What is Ecology? • Study of interactions betweenorganisms andbetween organisms and their environment. • Ernst Haeckel – coined term Ecology in 1866 • Greek word “oikos” means house • Natures “houses”come in many sizes
Levels of Organization • Ecologist study organisms ranging from the various levels of organization: • Species • Population • Community • Ecosystem • Biome • Biosphere
Organism Species • Group of similar organisms that can breed and produce fertile offspring
Population Population • group of organisms, all of the same species, which interbreed and live in the same area.
Community Community • an assemblage of different populations that live together
Ecosystem Ecosystem • Collection of organisms that live in a place with the nonliving environment
Temperate grassland Tropical rain forest Temperate forest Tundra Northwestern coniferous forest Mountains and ice caps Tropical dry forest Desert Temperate woodland and shrubland Tropical savanna Boreal forest (Taiga) Ecosystem Biome • Group of ecosystems with the same climate and dominant commuties
Ecosystem Biosphere • The part of the earth where life exists including land, water, air, and atmosphere
Three Ecological Methods of Study • Observing • What species live here? • How many individuals of species are there? • Experimenting • Used to test a hypothesis • Ex - making artificial environments in the lab • Modeling • Making models to gain insight into complex phenomena • Ex. - Global warming
Autotrophs – make their own foodso they are called PRODUCERS Heterotrophs – get their food from another source so they are called CONSUMERS Autotrophs vs. Heterotrophs
Two Main forms of Energy for Autotrophs • Sunlight • The main source of energy for life on earth • Photosynthesis • Chemical • Some organisms such as bacteria, rely on the energy stored in inorganic compounds • Chemosynthesis
Types of Consumers Omnivores Eat plants and meat Herbivores- only eat plants Carnivores - only eat meat Detritivores and Decomposers Feeds on plant and animal remains
How does Energy flow through an Ecosystem? • Energy flows through an ecosystem in ONE direction, • sun or chemicals • Autotrophs • heterotrophs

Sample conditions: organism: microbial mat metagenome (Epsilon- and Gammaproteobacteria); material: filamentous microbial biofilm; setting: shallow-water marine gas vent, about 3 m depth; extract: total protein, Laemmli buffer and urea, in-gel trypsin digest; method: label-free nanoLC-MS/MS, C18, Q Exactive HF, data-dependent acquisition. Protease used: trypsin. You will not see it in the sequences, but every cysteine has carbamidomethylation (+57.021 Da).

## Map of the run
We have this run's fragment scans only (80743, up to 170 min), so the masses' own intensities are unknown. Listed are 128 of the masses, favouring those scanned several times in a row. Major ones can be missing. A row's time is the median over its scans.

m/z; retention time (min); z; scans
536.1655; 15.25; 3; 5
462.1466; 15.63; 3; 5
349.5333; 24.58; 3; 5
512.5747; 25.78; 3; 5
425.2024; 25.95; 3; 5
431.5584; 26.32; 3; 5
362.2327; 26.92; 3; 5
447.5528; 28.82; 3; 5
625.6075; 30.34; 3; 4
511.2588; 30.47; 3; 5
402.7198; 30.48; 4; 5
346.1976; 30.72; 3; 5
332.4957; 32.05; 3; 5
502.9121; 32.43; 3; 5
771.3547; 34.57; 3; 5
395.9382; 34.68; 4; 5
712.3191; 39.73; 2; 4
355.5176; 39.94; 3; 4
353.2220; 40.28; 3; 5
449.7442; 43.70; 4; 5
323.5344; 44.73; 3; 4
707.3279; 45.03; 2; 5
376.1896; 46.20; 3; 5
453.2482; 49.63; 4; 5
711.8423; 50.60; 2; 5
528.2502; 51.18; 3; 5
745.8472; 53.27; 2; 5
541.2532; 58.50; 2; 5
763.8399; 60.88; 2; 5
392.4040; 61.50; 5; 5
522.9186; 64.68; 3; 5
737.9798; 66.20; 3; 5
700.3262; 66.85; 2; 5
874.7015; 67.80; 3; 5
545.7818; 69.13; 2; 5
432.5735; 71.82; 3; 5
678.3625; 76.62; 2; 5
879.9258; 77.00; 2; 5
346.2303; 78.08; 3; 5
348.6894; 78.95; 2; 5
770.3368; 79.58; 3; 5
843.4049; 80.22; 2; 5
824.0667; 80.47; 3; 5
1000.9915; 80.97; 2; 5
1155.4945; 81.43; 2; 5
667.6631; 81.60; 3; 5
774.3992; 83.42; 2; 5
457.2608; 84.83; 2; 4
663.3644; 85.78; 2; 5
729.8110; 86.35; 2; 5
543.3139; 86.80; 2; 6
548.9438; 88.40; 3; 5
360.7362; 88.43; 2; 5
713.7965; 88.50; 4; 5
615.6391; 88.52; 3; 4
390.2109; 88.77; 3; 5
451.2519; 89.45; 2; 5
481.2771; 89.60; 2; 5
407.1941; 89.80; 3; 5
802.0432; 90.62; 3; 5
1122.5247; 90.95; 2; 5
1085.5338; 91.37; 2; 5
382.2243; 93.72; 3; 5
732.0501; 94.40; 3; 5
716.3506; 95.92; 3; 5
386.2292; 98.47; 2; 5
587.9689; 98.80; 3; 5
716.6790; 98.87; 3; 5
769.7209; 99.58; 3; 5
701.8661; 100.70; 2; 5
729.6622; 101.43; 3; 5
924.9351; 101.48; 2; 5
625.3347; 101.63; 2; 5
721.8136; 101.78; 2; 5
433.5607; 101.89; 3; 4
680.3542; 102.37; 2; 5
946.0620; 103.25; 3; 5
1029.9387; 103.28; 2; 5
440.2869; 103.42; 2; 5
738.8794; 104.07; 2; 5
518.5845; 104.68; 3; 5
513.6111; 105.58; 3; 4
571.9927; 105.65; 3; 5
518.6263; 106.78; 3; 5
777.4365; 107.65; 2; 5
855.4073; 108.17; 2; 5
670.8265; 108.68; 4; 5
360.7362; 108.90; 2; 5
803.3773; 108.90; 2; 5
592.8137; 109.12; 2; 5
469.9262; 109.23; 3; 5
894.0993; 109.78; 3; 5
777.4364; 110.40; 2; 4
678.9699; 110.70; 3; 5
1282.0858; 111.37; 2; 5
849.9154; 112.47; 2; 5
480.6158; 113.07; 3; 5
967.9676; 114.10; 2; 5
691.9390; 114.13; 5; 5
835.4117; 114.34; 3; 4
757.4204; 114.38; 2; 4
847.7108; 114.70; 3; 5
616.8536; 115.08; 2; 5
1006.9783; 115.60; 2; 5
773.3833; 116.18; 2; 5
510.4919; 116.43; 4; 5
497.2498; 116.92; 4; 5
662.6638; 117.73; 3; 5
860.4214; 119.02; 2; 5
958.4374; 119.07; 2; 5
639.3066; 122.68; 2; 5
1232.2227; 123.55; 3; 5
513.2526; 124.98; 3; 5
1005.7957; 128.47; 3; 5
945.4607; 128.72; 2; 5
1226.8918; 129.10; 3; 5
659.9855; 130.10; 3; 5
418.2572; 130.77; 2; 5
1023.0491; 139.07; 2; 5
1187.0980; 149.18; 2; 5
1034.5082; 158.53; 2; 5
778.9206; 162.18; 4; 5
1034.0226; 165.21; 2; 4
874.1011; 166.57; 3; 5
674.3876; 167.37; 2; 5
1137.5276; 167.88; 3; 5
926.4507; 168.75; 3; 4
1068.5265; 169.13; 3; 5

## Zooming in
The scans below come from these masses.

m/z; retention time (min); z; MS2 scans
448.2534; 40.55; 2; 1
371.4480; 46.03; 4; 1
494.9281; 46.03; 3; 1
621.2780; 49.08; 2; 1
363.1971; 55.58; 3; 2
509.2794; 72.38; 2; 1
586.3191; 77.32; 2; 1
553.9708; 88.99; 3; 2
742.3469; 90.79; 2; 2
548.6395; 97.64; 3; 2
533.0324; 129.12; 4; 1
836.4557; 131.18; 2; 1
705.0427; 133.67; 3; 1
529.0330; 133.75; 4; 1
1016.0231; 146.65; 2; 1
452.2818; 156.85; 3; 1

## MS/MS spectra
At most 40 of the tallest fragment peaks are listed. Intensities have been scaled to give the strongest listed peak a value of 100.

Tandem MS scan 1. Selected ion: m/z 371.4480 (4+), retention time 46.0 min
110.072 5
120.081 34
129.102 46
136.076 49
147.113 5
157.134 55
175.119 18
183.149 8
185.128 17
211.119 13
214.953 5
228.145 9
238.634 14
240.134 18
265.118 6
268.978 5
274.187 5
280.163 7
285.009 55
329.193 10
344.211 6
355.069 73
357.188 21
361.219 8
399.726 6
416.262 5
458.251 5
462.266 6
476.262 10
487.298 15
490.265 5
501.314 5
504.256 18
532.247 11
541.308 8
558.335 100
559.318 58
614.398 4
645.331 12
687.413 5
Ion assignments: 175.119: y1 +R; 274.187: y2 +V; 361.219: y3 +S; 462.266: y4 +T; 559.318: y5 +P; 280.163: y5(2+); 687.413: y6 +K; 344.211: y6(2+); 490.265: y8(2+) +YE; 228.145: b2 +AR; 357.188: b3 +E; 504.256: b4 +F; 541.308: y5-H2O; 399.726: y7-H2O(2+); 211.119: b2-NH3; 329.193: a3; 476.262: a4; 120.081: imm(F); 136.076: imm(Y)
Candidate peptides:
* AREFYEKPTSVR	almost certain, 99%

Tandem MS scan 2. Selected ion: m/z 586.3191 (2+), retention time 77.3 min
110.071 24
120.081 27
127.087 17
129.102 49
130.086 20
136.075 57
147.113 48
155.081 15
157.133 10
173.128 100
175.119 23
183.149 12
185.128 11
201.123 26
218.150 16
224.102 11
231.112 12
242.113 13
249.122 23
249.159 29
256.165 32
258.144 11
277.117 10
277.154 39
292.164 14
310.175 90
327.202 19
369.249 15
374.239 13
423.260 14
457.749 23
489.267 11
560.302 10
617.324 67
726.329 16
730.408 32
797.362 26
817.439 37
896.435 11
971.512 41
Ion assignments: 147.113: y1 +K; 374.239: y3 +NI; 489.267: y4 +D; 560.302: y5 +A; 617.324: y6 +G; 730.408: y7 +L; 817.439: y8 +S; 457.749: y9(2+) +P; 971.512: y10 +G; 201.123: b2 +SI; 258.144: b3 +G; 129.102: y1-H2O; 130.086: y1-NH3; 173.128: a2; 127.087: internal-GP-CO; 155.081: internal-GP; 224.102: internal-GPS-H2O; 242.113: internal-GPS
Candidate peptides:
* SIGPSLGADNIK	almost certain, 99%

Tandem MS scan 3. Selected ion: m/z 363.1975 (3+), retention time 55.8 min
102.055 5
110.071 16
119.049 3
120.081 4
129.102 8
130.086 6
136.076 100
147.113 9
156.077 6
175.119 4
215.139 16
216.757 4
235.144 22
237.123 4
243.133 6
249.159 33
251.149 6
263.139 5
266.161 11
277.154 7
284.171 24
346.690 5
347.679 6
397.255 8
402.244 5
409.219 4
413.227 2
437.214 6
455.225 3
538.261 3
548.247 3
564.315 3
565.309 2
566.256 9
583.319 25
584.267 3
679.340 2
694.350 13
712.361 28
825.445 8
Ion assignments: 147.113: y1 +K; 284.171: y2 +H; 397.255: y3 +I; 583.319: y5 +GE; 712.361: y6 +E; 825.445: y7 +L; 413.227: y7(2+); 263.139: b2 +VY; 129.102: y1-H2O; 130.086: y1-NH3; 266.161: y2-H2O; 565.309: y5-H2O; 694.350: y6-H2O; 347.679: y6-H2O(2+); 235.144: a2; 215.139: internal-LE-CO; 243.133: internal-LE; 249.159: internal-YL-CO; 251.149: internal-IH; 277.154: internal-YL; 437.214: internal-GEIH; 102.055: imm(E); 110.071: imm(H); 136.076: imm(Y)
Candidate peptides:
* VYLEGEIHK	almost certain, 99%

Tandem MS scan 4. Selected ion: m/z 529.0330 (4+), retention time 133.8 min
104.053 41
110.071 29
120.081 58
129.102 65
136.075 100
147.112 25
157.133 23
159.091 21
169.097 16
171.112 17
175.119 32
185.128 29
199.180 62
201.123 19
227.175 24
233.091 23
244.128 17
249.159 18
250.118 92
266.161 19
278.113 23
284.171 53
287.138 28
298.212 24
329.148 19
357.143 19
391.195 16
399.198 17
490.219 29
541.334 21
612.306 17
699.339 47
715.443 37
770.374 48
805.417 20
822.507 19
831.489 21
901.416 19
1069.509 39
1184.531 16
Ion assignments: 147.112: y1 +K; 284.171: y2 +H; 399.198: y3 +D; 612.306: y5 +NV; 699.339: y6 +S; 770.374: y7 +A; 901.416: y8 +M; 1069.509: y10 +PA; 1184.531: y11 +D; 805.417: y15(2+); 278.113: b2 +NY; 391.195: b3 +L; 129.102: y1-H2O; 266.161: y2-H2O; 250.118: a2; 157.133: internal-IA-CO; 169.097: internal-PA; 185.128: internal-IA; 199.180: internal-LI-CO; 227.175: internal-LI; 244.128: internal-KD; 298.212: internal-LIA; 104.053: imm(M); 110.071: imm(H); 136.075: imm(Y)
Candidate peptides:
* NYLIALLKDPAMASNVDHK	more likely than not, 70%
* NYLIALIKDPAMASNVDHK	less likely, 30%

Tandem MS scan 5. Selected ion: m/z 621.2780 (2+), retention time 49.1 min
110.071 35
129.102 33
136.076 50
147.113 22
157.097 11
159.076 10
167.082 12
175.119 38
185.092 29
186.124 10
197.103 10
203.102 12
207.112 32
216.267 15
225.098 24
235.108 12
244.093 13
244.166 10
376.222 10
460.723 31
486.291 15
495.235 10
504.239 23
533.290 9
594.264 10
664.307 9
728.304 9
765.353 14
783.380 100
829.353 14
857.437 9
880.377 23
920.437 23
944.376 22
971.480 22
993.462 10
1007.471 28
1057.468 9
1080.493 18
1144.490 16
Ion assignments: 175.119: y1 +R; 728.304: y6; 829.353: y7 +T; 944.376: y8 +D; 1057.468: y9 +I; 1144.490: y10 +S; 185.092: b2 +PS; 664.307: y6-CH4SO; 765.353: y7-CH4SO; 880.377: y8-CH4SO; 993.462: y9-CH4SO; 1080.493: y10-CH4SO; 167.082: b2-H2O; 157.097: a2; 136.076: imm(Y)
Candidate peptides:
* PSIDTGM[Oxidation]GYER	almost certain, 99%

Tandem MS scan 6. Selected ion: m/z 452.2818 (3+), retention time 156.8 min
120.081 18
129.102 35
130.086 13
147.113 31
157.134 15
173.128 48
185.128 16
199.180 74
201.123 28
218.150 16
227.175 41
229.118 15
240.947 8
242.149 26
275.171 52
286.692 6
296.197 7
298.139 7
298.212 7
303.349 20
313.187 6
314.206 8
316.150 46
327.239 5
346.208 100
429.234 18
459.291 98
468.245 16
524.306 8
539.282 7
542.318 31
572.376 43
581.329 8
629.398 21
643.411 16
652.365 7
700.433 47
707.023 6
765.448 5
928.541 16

Food Chain – steps of organisms transferring energy by eating & being eaten Food Web – network of all the food chains in an ecosystem Feeding Relationships
Ecological Pyramids • Trophic Level – each step in a food chain or food web Biomass Pyramid Energy Pyramid Pyramid of Numbers
Pyramid of Biomass - amount of potential food available for each trophic level
Most of the energy is used by the organisms for life processes Some of the energy is lost as heat Pyramid of Energy - amount of energy available at each trophic level • Only 10% of the energy from each trophic level is passed on to the next level
Unlike the one way flow of energy, matter is recycled within & between ecosystems Nutrients are passed between organisms & the environment through biogeochemical cycles Biogeochemical Cycles: Bio –life Geo – Earth Chemo – chemical WATER CYCLE NUTRIENT CYCLES: CARBON CYCLE NITROGEN CYCLE PHOSPHORUS CYCLE How doesMatter move through an ecosystem?
95% of your body is made of… OXYGEN CARBON HYDROGEN NITROGEN Every living organism needs nutrients to build tissues and carry out essential life functions. Why are nutrients important ?
Availibility of nutrients • If a nutrient is in short supply, it will limit an organisms growth. It is called a limiting nutrient • When a limiting nutrient is dumped into a lake or pond, an algal bloom occurs and can disrupt the ecosystem
CARBON CYCLE (see fig.3-13) • 4 PROCESSES MOVE CARBON THROUGH ITS CYCLE: • Biological • Geochemical • Mixed biochemical • Human Activity CO2 CO2
NITROGEN CYCLE (see fig.3-14) N2 in Atmosphere • Nitrogen-containing nutrients in the biosphere include: • Ammonia (NH3) • Nitrate (NO3-) • Nitrite (NO2-) • ORGANISMS NEED NITROGEN TO MAKE AMINO ACIDS FOR BUILDING PROTEINS!!! N03- & N02- NH3
PHOSPHORUS CYCLE (see fig.3-15) PHOSPHORUS FORMS PART OF IMPORTANT LIFE-SUSTAINING MOLECULES (ex. DNA & RNA)